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YouTube car reviewer Doug DeMuro explains how YouTubers aren’t treated like “real” journalists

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Over the last decade, the internet has evolved in paradigm-shifting ways. This is especially true for newer generations that have grown up with this web 2.0 revolution that turned the public into content creators. However, it seems that a lot of corporate industries have yet to catch on to this trend.

YouTuber Doug DeMuro released a new video today opening up about his difficulties dealing with automakers. DeMuro touts himself as the world’s most famous car reviewer on YouTube with 3.24M subscribers, averaging 1.1M views per video. In this video he addresses his upcoming Corvette C8 review, which he referred to as “the most requested car review” since he began making videos 6 years ago, and why he’s been late to review it.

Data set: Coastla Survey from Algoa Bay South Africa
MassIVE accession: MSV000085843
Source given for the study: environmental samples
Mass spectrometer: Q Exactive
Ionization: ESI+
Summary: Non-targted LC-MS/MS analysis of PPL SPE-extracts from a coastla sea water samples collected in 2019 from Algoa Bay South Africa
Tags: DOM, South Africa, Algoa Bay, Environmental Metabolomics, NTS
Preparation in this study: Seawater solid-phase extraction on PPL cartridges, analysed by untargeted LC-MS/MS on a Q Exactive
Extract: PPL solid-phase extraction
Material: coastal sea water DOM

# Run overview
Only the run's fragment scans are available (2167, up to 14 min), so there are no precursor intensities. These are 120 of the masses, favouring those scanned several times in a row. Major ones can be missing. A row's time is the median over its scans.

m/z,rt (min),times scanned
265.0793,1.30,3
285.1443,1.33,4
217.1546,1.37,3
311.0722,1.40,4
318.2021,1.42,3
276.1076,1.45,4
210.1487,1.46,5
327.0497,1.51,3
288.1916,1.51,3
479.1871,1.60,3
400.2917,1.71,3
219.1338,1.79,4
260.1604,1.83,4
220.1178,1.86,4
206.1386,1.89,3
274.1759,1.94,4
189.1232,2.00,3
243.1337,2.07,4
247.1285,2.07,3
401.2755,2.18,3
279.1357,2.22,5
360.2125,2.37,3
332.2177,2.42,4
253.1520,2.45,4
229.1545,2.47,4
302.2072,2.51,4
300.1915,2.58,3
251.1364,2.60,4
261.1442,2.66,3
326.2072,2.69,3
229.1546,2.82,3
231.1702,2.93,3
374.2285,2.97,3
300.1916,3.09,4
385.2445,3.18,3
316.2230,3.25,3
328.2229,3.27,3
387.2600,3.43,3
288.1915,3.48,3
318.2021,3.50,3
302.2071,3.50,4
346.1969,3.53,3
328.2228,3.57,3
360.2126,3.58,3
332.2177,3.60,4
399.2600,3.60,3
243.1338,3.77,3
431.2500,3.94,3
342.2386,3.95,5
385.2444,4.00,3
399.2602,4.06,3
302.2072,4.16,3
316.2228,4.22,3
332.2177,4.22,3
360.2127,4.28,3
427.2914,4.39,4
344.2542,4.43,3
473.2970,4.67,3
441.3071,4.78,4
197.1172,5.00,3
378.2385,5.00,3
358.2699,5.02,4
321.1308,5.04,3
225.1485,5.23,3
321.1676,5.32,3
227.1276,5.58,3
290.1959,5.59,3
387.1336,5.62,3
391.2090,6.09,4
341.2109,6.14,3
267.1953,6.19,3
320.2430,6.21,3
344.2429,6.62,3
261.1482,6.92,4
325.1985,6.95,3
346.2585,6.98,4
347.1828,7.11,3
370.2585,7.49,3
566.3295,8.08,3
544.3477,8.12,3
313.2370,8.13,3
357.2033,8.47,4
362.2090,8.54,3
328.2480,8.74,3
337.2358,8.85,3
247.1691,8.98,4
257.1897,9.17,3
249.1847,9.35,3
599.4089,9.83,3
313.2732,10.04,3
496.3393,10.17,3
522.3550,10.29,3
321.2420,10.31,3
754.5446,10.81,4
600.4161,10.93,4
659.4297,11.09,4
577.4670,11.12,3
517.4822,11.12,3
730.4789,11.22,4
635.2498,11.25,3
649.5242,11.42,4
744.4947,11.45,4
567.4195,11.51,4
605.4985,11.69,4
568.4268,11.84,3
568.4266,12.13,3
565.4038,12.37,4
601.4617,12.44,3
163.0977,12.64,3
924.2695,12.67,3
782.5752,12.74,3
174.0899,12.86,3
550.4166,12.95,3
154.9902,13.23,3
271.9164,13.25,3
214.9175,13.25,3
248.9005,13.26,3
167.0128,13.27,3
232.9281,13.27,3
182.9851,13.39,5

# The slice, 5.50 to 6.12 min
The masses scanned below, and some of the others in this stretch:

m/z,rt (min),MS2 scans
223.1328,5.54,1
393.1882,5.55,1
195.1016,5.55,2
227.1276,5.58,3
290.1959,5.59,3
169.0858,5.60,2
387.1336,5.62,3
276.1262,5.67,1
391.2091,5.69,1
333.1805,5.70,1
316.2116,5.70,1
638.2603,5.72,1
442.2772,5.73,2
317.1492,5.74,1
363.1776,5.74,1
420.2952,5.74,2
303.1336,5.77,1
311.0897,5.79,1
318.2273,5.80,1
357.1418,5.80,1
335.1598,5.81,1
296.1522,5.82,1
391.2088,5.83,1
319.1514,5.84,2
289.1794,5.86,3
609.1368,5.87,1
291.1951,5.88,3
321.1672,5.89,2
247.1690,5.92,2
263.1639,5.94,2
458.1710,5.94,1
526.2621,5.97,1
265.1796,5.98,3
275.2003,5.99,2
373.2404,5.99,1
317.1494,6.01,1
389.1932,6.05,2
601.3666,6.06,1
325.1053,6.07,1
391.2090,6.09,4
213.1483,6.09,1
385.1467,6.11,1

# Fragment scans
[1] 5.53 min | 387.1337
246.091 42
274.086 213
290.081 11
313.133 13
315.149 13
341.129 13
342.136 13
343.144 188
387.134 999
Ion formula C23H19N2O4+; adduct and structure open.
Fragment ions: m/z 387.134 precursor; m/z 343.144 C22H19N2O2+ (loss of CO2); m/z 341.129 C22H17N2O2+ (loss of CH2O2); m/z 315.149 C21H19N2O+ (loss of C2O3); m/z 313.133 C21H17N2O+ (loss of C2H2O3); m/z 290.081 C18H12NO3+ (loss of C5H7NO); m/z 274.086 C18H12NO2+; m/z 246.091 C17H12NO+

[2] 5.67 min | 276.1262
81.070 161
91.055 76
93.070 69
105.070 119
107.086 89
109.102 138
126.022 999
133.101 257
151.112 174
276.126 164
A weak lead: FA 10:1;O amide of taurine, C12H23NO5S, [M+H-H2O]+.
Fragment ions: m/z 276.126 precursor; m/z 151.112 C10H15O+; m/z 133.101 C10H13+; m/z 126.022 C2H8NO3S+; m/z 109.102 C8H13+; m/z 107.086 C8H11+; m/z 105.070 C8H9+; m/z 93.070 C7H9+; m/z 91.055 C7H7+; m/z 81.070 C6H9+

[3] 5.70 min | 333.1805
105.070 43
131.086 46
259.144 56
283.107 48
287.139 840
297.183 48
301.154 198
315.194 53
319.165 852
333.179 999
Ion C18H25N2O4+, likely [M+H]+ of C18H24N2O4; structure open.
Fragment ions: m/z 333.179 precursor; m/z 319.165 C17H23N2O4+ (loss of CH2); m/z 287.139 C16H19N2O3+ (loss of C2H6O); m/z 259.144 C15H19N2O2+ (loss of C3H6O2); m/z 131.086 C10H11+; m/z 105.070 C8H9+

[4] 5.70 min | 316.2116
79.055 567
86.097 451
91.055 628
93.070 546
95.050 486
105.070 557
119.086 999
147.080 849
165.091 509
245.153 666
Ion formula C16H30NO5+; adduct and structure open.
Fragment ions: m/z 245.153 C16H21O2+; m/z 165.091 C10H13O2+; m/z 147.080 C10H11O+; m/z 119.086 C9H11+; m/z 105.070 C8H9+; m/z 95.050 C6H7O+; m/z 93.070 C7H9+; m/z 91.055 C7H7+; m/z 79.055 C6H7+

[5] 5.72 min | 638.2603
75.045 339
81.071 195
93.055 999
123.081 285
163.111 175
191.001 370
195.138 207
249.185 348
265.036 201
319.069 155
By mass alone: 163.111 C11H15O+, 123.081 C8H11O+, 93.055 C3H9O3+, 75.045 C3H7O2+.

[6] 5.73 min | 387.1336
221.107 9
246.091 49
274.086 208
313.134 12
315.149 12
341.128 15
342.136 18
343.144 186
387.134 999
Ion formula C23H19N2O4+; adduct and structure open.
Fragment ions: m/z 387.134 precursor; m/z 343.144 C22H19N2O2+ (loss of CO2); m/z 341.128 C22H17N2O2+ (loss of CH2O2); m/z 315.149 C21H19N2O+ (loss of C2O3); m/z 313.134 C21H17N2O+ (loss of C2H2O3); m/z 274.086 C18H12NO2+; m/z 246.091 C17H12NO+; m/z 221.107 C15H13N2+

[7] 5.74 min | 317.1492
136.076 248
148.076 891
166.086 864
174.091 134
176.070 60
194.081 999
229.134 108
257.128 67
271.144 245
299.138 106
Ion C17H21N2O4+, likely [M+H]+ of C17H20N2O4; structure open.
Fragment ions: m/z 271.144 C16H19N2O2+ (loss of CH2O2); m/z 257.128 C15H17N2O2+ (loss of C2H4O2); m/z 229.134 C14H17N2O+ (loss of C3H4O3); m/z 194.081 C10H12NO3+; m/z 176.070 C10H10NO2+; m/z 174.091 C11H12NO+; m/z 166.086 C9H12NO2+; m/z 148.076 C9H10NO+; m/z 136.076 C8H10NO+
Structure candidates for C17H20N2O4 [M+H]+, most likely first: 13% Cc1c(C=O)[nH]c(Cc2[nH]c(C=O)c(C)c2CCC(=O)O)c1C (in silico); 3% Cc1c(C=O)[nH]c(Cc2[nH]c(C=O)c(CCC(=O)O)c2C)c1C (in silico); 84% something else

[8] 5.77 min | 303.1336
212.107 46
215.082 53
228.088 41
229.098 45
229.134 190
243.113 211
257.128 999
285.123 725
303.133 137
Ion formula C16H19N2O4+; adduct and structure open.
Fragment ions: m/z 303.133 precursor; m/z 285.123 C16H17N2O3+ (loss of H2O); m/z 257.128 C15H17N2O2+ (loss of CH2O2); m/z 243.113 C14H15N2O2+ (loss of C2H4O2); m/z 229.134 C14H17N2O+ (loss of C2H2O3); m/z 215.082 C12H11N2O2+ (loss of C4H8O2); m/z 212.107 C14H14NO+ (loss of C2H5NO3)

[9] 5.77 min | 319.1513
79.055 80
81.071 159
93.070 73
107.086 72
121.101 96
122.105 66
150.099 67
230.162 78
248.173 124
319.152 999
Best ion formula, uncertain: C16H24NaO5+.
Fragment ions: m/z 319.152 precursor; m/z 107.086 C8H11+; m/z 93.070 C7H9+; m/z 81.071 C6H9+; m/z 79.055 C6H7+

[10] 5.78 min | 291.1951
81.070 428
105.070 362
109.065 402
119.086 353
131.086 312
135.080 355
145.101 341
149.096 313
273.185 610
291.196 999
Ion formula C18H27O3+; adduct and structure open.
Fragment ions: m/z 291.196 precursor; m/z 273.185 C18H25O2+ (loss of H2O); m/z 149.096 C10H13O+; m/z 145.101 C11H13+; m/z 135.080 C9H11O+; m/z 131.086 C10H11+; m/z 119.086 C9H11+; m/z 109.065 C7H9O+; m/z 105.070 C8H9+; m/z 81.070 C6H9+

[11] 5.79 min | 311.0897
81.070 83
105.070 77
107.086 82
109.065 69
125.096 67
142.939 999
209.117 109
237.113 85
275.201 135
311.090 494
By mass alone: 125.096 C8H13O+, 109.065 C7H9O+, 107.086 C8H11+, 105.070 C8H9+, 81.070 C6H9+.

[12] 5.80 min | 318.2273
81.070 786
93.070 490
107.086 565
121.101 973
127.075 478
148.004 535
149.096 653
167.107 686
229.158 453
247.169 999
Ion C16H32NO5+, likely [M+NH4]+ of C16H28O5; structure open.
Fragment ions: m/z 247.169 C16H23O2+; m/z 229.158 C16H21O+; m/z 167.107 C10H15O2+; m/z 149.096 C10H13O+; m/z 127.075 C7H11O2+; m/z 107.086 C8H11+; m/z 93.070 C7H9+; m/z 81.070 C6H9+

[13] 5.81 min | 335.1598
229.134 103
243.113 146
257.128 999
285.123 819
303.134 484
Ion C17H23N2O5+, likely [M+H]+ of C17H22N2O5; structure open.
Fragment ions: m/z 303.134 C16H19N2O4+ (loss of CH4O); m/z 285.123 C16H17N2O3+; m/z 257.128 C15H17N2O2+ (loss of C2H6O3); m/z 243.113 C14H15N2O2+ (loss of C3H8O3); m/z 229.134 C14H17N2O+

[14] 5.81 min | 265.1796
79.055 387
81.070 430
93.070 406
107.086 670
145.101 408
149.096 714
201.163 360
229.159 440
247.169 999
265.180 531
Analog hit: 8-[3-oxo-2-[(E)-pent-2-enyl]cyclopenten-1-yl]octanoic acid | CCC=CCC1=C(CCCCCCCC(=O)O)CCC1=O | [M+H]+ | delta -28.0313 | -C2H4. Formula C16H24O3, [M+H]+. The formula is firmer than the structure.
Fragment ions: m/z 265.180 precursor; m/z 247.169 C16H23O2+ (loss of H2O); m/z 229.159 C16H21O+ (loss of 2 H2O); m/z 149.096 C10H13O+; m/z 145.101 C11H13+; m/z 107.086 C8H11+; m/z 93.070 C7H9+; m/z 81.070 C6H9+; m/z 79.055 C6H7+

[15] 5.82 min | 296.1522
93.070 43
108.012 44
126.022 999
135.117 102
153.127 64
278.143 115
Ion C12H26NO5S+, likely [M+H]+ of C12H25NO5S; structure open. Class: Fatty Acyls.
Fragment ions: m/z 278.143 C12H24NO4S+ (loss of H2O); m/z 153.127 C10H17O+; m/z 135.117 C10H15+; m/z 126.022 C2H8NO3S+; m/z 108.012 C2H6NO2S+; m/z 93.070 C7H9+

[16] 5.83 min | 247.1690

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The Corvette C8 will not be out until some time in 2020, but it was announced back in July and DeMuro’s fans are used to him reviewing cars before they become available. In his video, he claims to have been the first to review the Tesla Model 3, among other “firsts.”

DeMuro claimed that the cause of this delay is that automakers generally don’t take YouTubers seriously as legitimate journalists. “They see us as influencers,” he explained. “Like people on Instagram trying to peddle face cream.” He claims to have been told that “YouTube is for kids and entertainment.”

He goes on to point out that his most popular videos are in fact SUVs and family vehicles, not the super flashy sports cars that kids would be interested in. He claimed that people constantly attribute their car-purchasing decisions to him. Despite all that, his emails to automakers often never receive a response.

Surveys dating back to as early as 2013 show that 53% of US consumers have made purchasing decisions based on YouTube videos. Another survey from 2014 found that 73% will make a purchase after watching a video.

This is in-line with what smartphone manufacturers and tech makers have known and invested in for years now. Tech YouTubers get invited to their press conferences and launch events, alongside journalists, to prepare their reviews.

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